Egypt to reconsider parts of controversial anti-terror draft law

Egypt to reconsider parts of controversial anti-terror draft law

CAIRO – Agence France-Presse
Egypt to reconsider parts of controversial anti-terror draft law

AP photo

An Egyptian judiciary council has asked the government to reconsider sections of a controversial anti-terrorism draft law before its approval by the president, officials and Egyptian media reported on July 6.

The draft law, which could criminalize reporting statistics on militant attacks that contradict government statements, has been condemned by journalists.

The Supreme Judiciary Council approved most of the draft law, but objected to special terrorism courts for cases it said could be handled by criminal courts.

It also objected to a provision that required only lawyers and not their detained clients to be present for trials.

A government official said the law would be sent back to the cabinet which will make the suggested revisions.

But the government is not required to change one of the law’s most controversial articles, which stipulates a minimum two-year sentence for anyone who reports casualty tolls from militant attacks that stray from government figures.

The law came partly in response to coverage of militant attacks on soldiers in Sinai on July 2.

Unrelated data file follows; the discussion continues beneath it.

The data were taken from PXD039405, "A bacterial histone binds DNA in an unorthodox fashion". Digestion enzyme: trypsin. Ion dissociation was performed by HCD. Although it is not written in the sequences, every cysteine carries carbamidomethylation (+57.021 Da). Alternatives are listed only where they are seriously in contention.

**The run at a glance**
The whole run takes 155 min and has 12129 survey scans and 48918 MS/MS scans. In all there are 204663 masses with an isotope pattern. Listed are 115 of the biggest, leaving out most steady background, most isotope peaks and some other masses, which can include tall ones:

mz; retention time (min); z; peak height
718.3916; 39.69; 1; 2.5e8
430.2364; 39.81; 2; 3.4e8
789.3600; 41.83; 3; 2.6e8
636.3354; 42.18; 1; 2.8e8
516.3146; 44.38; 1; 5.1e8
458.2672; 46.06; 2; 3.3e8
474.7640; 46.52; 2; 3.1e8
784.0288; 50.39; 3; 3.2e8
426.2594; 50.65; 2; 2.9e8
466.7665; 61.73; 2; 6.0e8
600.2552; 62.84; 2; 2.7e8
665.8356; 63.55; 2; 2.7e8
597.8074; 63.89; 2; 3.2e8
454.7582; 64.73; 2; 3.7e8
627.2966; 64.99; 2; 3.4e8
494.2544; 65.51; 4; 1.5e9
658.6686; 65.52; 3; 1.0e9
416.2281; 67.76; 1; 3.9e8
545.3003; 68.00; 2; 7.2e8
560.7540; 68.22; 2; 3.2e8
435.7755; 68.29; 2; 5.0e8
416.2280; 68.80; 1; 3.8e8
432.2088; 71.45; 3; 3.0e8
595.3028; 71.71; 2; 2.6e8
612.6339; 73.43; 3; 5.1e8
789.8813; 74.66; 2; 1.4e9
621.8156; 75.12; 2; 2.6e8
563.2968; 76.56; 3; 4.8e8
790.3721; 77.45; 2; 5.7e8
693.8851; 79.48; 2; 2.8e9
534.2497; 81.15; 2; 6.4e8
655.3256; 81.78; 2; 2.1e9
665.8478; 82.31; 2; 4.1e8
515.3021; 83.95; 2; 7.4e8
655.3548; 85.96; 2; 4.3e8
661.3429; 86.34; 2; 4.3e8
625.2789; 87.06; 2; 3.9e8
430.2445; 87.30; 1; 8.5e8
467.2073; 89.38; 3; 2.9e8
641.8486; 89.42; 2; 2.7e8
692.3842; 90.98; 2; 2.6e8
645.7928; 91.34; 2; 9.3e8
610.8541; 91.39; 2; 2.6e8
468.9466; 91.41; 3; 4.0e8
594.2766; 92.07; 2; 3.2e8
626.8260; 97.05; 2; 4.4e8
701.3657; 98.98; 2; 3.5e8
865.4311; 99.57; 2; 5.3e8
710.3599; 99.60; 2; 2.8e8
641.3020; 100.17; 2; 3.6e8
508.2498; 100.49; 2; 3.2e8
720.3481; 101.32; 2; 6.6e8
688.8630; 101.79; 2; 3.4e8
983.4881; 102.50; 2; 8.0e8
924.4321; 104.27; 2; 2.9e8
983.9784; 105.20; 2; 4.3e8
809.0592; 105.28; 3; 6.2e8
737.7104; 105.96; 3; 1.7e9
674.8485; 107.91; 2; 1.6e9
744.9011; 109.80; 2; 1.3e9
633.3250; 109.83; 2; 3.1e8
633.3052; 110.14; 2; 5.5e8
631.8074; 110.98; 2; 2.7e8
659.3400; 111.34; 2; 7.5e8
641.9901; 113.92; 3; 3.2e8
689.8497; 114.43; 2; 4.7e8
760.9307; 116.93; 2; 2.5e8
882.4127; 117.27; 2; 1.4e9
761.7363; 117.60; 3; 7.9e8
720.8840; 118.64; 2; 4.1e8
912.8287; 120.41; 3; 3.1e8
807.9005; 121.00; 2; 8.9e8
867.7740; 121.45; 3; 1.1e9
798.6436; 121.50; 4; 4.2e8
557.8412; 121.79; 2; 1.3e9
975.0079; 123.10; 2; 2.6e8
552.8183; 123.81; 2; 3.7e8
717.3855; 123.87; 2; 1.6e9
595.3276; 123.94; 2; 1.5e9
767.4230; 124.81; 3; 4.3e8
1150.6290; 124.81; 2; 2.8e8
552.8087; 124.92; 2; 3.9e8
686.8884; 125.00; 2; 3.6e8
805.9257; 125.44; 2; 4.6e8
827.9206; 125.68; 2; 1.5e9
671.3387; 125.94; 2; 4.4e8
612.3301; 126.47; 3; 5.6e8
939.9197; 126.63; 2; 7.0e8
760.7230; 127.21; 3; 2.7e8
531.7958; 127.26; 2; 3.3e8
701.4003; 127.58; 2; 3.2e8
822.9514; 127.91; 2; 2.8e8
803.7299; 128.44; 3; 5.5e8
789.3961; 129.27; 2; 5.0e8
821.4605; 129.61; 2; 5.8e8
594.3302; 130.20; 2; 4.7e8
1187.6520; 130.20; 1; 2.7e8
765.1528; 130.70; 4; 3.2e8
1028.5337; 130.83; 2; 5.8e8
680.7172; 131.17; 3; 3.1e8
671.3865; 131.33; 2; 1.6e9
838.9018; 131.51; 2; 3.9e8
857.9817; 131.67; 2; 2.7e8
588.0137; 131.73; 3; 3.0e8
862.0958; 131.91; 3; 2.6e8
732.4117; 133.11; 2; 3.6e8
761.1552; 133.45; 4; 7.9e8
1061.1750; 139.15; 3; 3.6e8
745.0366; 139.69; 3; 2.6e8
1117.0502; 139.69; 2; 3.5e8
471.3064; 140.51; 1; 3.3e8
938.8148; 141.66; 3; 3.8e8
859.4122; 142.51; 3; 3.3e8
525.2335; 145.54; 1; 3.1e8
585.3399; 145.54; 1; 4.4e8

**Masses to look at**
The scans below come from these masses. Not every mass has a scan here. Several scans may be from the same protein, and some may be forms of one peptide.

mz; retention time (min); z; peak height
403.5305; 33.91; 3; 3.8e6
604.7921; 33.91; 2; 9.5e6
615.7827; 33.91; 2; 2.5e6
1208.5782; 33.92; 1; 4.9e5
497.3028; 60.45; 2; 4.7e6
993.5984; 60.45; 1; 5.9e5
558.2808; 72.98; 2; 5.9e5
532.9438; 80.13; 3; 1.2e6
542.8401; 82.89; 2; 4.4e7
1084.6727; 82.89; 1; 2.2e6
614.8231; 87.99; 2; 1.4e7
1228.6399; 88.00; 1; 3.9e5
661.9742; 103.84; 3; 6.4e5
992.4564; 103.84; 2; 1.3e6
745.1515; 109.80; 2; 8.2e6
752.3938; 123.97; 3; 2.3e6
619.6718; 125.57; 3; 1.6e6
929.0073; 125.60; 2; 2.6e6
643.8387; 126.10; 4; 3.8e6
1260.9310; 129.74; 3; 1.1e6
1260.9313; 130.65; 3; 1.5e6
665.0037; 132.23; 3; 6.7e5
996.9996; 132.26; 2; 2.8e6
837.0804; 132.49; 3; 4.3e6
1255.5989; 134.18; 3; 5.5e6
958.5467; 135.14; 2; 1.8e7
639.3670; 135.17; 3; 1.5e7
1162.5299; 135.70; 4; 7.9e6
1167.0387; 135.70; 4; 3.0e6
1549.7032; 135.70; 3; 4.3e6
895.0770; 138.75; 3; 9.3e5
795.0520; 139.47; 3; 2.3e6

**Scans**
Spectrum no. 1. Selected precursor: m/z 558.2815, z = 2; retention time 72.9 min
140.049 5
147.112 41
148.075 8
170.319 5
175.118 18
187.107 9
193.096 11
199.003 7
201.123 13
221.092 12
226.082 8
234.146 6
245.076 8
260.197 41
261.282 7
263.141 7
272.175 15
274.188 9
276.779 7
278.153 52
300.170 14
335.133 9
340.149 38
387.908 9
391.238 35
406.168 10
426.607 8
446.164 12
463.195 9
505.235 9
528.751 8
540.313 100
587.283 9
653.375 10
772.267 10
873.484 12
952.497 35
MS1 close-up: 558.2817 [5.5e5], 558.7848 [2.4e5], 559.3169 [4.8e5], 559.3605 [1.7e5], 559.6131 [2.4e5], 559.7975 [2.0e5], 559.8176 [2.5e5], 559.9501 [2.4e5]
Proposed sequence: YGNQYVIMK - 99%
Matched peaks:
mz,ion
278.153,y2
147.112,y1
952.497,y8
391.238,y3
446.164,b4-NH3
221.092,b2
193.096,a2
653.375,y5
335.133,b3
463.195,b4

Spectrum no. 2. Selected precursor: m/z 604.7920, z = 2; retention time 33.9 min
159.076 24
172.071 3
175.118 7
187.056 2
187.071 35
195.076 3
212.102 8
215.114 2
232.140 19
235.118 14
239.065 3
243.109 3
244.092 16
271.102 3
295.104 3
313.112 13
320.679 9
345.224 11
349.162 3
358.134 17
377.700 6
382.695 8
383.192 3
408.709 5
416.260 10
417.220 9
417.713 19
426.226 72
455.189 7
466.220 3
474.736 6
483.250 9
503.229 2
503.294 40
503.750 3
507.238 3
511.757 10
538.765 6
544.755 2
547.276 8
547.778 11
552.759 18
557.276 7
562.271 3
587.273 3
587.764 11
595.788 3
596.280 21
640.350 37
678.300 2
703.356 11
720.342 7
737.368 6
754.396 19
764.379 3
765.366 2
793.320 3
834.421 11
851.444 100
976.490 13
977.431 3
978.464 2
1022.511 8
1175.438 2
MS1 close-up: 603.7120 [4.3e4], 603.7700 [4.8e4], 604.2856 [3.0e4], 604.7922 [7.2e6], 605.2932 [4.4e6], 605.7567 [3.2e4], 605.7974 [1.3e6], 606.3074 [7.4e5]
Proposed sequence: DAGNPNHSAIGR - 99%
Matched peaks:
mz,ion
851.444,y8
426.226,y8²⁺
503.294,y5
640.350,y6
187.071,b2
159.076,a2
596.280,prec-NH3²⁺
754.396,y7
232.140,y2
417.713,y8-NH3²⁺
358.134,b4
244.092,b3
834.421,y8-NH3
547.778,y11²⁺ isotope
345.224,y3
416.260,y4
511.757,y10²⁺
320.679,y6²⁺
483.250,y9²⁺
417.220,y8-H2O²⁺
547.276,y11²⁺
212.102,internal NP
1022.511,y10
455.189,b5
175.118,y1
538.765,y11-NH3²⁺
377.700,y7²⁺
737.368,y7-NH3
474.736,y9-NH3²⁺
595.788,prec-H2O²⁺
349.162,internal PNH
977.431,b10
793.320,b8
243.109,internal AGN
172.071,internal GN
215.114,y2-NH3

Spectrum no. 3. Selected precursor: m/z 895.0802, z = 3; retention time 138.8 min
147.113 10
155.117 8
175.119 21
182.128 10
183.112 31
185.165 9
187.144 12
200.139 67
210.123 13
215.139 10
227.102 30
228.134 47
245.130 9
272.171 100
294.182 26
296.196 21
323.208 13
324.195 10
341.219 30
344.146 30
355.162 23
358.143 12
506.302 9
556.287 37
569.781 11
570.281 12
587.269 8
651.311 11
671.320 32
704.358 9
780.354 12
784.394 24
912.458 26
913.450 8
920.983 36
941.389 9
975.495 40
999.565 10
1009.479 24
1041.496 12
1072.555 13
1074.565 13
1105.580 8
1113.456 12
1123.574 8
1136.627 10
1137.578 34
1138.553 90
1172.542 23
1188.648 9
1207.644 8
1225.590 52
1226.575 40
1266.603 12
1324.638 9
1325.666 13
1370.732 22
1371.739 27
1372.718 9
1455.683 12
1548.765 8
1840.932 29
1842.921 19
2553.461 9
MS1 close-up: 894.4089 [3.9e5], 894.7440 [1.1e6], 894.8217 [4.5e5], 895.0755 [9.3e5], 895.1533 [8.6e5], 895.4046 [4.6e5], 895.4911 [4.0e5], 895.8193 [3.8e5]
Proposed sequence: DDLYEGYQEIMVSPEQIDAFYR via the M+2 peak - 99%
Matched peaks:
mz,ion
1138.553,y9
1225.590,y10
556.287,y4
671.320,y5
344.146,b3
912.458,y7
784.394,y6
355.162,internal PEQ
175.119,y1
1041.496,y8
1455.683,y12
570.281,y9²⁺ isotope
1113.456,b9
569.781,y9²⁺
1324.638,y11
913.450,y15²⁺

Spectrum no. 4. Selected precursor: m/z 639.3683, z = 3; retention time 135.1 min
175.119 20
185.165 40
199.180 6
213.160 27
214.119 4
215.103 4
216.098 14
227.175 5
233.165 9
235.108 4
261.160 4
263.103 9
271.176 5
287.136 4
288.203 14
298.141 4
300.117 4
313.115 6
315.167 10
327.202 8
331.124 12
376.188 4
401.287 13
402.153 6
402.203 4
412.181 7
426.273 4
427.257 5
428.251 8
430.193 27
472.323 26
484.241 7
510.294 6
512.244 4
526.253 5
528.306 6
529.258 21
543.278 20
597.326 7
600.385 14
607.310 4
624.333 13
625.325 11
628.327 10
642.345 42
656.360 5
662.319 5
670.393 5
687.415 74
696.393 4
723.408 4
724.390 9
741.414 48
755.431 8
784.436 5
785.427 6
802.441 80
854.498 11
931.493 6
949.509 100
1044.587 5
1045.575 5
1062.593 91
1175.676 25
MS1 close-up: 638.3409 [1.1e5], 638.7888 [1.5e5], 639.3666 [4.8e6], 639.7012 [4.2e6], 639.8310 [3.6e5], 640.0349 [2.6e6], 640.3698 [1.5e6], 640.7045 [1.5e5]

The military said 21 soldiers were killed in the attacks, after several media outlets reported higher tolls from security officials.

The official said condemnation of that provision by rights activists and the Egyptian Journalists Syndicate was “an overreaction” by the press.

“There are a lot of brakes” in the article, he said.

The article bans “intentionally reporting false information on terrorist attacks that contradicts official statements.    

“The intent of the article necessitates that the false information is reported intentionally, with malice,” said the official.

The country has been fighting a jihadist insurgency in Sinai since the army, then led by President Abdel Fattah al-Sisi, overthrew Islamist president Mohamed Morsi in 2013.

The attacks have killed hundreds of policemen and soldiers, while more than 1,400 people, mostly Morsi supporters, have been killed in a crackdown on protests.